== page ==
Sock Talk’s Back Under New Law!!!

Episode Runtime: 01:39:02

Episode Summary:

Welcome back to Sock Talk! This is it! Jim McDonough, of Friday Night Films fame, makes his debut! Well, this is actually his third* episode he’s co-hosted with Sock Talk Phil, one of the producers and directors of the award-winning documentary  “My Name Is Jonah”. Phil just hasn’t gotten around to posting the first or second episodes. He may post the second, but probably not the first. Are they that bad? No, Sock Talk Phil just wants to hang it over Sock Talk Jim’s head!!! The minimal amount of power!!!

Check out the latest episode where we go over the painful fact that Nazis are mainstream, the flat earth society exists, and why Roman Polanski is a cool dude through and through. Plus, we have some special guests! Two of the world’s top renown scientists/buzz-kill artists show up! Enjoy you filthy heathens!

Music intro and outro: Provided by Derk Jickface

Where Phil would like you to go : I Hunger Productions
Where Jim would like you to go: MMD Friday Night Films

* Jim actually was a guest on a previous episode during the Jon years

Sock Talk Goes To TerrifiCon…Again!!!

Episode Runtime: 00:16:27

Episode Summary:

Welcome back to Sock Talk! It’s been a while! In this tiny episode, Sock Talk Phil, one of the producers and directors of the documentary  “My Name Is Jonah”, interviews Mitch Hallock and gives a brief intro as to what’s happened to your beloved Sock Talk. Mitch is the organizer of one of Connecticut’s biggest comic conventions, TerrifiCon. It’s a shameless plug for a pretty great convention nestled in the bosom of gambling and stuffing one’s face. Be on the look-out for more Sock Talk!!!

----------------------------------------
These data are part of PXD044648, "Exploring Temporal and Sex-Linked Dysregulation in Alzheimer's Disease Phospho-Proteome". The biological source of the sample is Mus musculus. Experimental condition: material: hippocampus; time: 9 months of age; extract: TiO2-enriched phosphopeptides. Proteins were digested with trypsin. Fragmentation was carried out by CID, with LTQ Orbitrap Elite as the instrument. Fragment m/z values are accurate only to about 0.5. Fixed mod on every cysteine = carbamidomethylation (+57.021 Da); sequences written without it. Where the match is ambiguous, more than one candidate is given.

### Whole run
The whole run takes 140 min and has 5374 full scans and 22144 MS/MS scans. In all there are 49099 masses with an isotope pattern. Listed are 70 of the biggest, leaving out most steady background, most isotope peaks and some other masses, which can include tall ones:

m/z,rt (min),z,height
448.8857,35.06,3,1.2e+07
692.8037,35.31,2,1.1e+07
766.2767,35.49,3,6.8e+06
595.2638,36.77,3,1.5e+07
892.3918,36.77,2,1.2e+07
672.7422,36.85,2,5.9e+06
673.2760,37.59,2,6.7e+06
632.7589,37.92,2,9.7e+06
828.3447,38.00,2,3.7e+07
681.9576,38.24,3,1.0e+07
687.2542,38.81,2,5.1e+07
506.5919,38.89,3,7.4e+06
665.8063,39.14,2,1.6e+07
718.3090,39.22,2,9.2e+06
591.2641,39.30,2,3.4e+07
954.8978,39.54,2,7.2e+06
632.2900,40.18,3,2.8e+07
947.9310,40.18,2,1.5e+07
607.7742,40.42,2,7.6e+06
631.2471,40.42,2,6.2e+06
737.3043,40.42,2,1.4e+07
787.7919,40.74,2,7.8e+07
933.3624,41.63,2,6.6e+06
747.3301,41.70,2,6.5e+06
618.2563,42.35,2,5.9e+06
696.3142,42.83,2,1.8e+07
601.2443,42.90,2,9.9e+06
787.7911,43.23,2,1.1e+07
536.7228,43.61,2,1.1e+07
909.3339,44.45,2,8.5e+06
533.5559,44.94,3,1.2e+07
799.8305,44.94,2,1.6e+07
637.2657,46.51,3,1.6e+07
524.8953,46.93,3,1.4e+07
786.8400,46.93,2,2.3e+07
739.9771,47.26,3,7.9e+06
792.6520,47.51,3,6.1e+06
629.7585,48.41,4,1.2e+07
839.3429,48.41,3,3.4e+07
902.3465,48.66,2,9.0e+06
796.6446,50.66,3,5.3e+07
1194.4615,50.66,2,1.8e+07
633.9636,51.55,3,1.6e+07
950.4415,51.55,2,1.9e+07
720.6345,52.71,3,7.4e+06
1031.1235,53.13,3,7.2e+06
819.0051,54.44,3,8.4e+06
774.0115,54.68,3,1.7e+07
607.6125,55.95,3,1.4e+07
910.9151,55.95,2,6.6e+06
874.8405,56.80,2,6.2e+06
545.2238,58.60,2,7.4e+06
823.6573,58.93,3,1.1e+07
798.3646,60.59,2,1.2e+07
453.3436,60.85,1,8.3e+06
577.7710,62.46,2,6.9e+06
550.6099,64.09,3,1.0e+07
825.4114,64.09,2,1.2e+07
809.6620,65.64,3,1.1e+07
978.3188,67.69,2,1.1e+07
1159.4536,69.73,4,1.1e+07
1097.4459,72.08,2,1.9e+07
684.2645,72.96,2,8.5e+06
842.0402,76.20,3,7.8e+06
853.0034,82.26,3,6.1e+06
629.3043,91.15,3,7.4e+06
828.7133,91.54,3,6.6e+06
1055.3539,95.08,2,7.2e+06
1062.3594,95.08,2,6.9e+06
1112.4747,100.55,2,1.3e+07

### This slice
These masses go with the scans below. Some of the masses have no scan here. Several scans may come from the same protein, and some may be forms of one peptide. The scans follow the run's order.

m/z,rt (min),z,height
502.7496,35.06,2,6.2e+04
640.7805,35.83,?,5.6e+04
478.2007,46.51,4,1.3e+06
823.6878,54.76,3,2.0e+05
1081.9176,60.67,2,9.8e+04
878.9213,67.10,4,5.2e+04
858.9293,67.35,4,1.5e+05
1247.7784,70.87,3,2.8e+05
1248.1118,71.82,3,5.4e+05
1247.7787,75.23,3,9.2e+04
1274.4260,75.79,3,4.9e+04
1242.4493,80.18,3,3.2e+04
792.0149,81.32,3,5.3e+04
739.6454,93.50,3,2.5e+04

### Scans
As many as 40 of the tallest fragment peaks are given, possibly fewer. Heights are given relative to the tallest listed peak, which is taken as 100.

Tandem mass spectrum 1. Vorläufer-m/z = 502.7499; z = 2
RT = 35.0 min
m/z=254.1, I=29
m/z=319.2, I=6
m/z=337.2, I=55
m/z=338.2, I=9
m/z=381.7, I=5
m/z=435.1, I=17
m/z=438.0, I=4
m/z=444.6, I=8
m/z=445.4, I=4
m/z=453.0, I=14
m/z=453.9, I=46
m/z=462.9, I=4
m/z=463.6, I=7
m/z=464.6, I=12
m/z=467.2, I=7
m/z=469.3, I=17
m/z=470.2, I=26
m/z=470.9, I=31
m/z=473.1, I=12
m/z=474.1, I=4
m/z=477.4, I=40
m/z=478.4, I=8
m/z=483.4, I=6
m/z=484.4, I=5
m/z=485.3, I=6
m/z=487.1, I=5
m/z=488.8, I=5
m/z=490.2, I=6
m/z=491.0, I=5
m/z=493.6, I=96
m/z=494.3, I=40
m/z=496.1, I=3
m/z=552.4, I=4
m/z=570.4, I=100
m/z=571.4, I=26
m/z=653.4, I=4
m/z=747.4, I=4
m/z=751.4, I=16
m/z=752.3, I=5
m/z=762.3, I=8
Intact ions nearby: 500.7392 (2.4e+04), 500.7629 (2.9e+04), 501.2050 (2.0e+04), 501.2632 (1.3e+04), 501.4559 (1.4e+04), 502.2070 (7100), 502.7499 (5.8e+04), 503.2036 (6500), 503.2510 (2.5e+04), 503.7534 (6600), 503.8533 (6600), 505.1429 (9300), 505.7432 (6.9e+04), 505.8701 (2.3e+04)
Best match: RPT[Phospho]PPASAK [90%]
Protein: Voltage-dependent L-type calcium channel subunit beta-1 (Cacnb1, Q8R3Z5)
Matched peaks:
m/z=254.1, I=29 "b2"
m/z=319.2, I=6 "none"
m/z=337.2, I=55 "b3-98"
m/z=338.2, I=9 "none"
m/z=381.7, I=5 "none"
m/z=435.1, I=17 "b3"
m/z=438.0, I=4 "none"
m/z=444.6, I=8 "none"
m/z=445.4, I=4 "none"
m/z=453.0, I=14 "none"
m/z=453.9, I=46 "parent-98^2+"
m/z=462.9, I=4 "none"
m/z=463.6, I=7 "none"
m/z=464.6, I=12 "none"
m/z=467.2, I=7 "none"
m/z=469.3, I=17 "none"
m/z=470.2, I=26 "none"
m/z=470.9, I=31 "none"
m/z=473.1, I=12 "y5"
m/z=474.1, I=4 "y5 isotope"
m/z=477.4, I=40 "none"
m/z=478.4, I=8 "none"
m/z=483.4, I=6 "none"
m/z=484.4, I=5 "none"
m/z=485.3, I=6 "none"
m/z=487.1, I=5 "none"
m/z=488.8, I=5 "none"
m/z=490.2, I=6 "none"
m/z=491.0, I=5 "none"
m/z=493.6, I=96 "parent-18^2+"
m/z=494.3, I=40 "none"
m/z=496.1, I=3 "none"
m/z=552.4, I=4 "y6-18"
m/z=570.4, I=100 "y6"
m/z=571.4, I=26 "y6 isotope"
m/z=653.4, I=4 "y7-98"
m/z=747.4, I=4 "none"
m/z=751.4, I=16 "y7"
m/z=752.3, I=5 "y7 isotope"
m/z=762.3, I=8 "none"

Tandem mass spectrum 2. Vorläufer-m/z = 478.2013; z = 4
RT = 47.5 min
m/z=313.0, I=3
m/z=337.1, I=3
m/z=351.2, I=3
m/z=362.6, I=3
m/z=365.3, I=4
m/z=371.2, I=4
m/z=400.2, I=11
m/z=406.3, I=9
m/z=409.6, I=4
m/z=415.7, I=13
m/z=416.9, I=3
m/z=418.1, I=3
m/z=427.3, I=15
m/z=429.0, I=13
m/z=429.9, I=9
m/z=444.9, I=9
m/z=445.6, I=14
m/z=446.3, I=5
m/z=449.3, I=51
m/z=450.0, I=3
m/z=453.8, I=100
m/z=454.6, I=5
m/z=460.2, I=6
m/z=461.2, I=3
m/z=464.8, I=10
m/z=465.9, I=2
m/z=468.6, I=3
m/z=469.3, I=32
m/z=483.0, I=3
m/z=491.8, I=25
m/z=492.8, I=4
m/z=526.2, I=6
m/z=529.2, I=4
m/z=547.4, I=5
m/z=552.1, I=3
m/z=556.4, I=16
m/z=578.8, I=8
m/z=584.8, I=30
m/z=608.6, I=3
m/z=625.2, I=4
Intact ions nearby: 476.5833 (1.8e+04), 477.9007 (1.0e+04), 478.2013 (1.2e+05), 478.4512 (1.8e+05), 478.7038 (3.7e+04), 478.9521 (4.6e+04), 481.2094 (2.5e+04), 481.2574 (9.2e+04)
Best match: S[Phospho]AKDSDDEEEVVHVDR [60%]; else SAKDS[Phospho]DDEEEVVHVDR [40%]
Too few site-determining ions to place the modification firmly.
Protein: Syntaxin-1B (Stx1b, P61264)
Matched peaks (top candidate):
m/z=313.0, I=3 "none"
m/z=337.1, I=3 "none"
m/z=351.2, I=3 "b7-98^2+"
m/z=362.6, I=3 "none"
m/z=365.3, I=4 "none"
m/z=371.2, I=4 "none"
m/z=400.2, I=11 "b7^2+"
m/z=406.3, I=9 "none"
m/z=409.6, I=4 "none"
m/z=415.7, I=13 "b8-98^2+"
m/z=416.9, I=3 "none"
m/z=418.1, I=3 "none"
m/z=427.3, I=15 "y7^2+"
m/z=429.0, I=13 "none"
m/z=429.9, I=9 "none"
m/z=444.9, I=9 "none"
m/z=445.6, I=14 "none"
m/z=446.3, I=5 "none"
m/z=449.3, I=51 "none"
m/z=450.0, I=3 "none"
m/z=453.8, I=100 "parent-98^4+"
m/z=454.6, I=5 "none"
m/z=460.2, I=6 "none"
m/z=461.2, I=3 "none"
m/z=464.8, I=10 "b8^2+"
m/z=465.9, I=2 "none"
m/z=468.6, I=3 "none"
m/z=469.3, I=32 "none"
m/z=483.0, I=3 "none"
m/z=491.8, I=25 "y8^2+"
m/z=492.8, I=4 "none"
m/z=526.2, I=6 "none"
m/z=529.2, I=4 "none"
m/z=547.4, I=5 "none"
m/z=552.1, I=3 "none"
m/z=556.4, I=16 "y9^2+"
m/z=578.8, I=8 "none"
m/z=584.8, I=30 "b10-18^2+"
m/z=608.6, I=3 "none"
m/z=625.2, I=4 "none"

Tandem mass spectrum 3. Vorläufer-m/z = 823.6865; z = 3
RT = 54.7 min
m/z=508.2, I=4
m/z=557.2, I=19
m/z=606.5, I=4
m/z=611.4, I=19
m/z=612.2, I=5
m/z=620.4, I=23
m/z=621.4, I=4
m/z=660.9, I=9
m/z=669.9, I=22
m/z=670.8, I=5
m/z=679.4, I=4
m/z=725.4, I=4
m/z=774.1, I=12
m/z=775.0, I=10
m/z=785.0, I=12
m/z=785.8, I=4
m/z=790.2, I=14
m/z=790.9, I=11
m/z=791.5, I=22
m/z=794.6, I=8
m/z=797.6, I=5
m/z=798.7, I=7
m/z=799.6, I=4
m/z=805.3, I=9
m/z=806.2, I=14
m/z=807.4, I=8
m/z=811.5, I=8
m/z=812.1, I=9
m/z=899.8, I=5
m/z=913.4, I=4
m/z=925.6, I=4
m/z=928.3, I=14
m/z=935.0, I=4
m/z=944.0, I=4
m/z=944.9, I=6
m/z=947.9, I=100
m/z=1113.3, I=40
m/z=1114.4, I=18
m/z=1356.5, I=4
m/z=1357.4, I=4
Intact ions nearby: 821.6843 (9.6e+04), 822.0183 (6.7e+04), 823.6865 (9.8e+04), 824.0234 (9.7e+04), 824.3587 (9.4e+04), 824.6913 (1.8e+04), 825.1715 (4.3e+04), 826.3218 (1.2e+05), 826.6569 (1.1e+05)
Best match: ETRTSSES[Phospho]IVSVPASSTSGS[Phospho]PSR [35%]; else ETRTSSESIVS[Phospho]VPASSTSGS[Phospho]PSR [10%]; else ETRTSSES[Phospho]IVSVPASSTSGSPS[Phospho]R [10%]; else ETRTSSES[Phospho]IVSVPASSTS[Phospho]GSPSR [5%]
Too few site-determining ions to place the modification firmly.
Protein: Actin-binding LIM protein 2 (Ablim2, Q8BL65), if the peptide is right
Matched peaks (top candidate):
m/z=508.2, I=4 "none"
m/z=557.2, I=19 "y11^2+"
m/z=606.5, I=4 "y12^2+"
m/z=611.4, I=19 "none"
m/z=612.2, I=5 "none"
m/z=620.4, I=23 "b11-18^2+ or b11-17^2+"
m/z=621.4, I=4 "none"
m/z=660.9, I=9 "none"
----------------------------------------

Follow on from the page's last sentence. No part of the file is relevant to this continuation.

Music intro and outro: Provided by Glow Power

Where Phil would like you to go : I Hunger Productions
Where Jim would like you to go: MMD Friday Night Films

Sock Talk Episode 64: It Doesn’t Matter

Episode Runtime: 1:14:00
Episode Summary:

Welcome back to Sock Talk! This week Phil Healy and Jon Caron, the producers of the documentary  “My Name Is Jonah”, chat, argue, laugh, and love. It’s the beginning of the end. Listen, won’t you?

Music intro and outro: Provided by The Blues Dream Box

If you’d like to donate to Sock Talk Jon’s animated project you can do so here: www.patreon.com/progenitor

Phil Healy Website: I Hunger Productions
Jon Caron Website: Jon Caron Art

Sock Talk Goes To TerrifiCon

Episode Runtime: 00:17:42

Episode Summary:

Welcome back to Sock Talk! In this snippet, Sock Talk Phil, one of the producers and directors of the documentary  “My Name Is Jonah”, interviews Mitch Hallock. Mitch is the organizer of one of Connecticut’s biggest comic conventions, TerrifiCon. It’s a bit nerdy and perhaps a bit more sincere than Sock Talk Phil would’ve liked, but he did it. He did it and you need to love him for it! Also, please forgive him for soundy ASMR-ish in the outro.

Music intro and outro: Provided by Glow Power

If you’d like to donate to Sock Talk Jon’s animated project you can do so here: www.patreon.com/progenitor

Phil Healy Website: I Hunger Productions
Jon Caron Website: Asylum Studios Photography + Design

Sock Talk Podcast Episode 62: Grandma’s Peach Tea

Episode Runtime: 1:29:13
Episode Summary: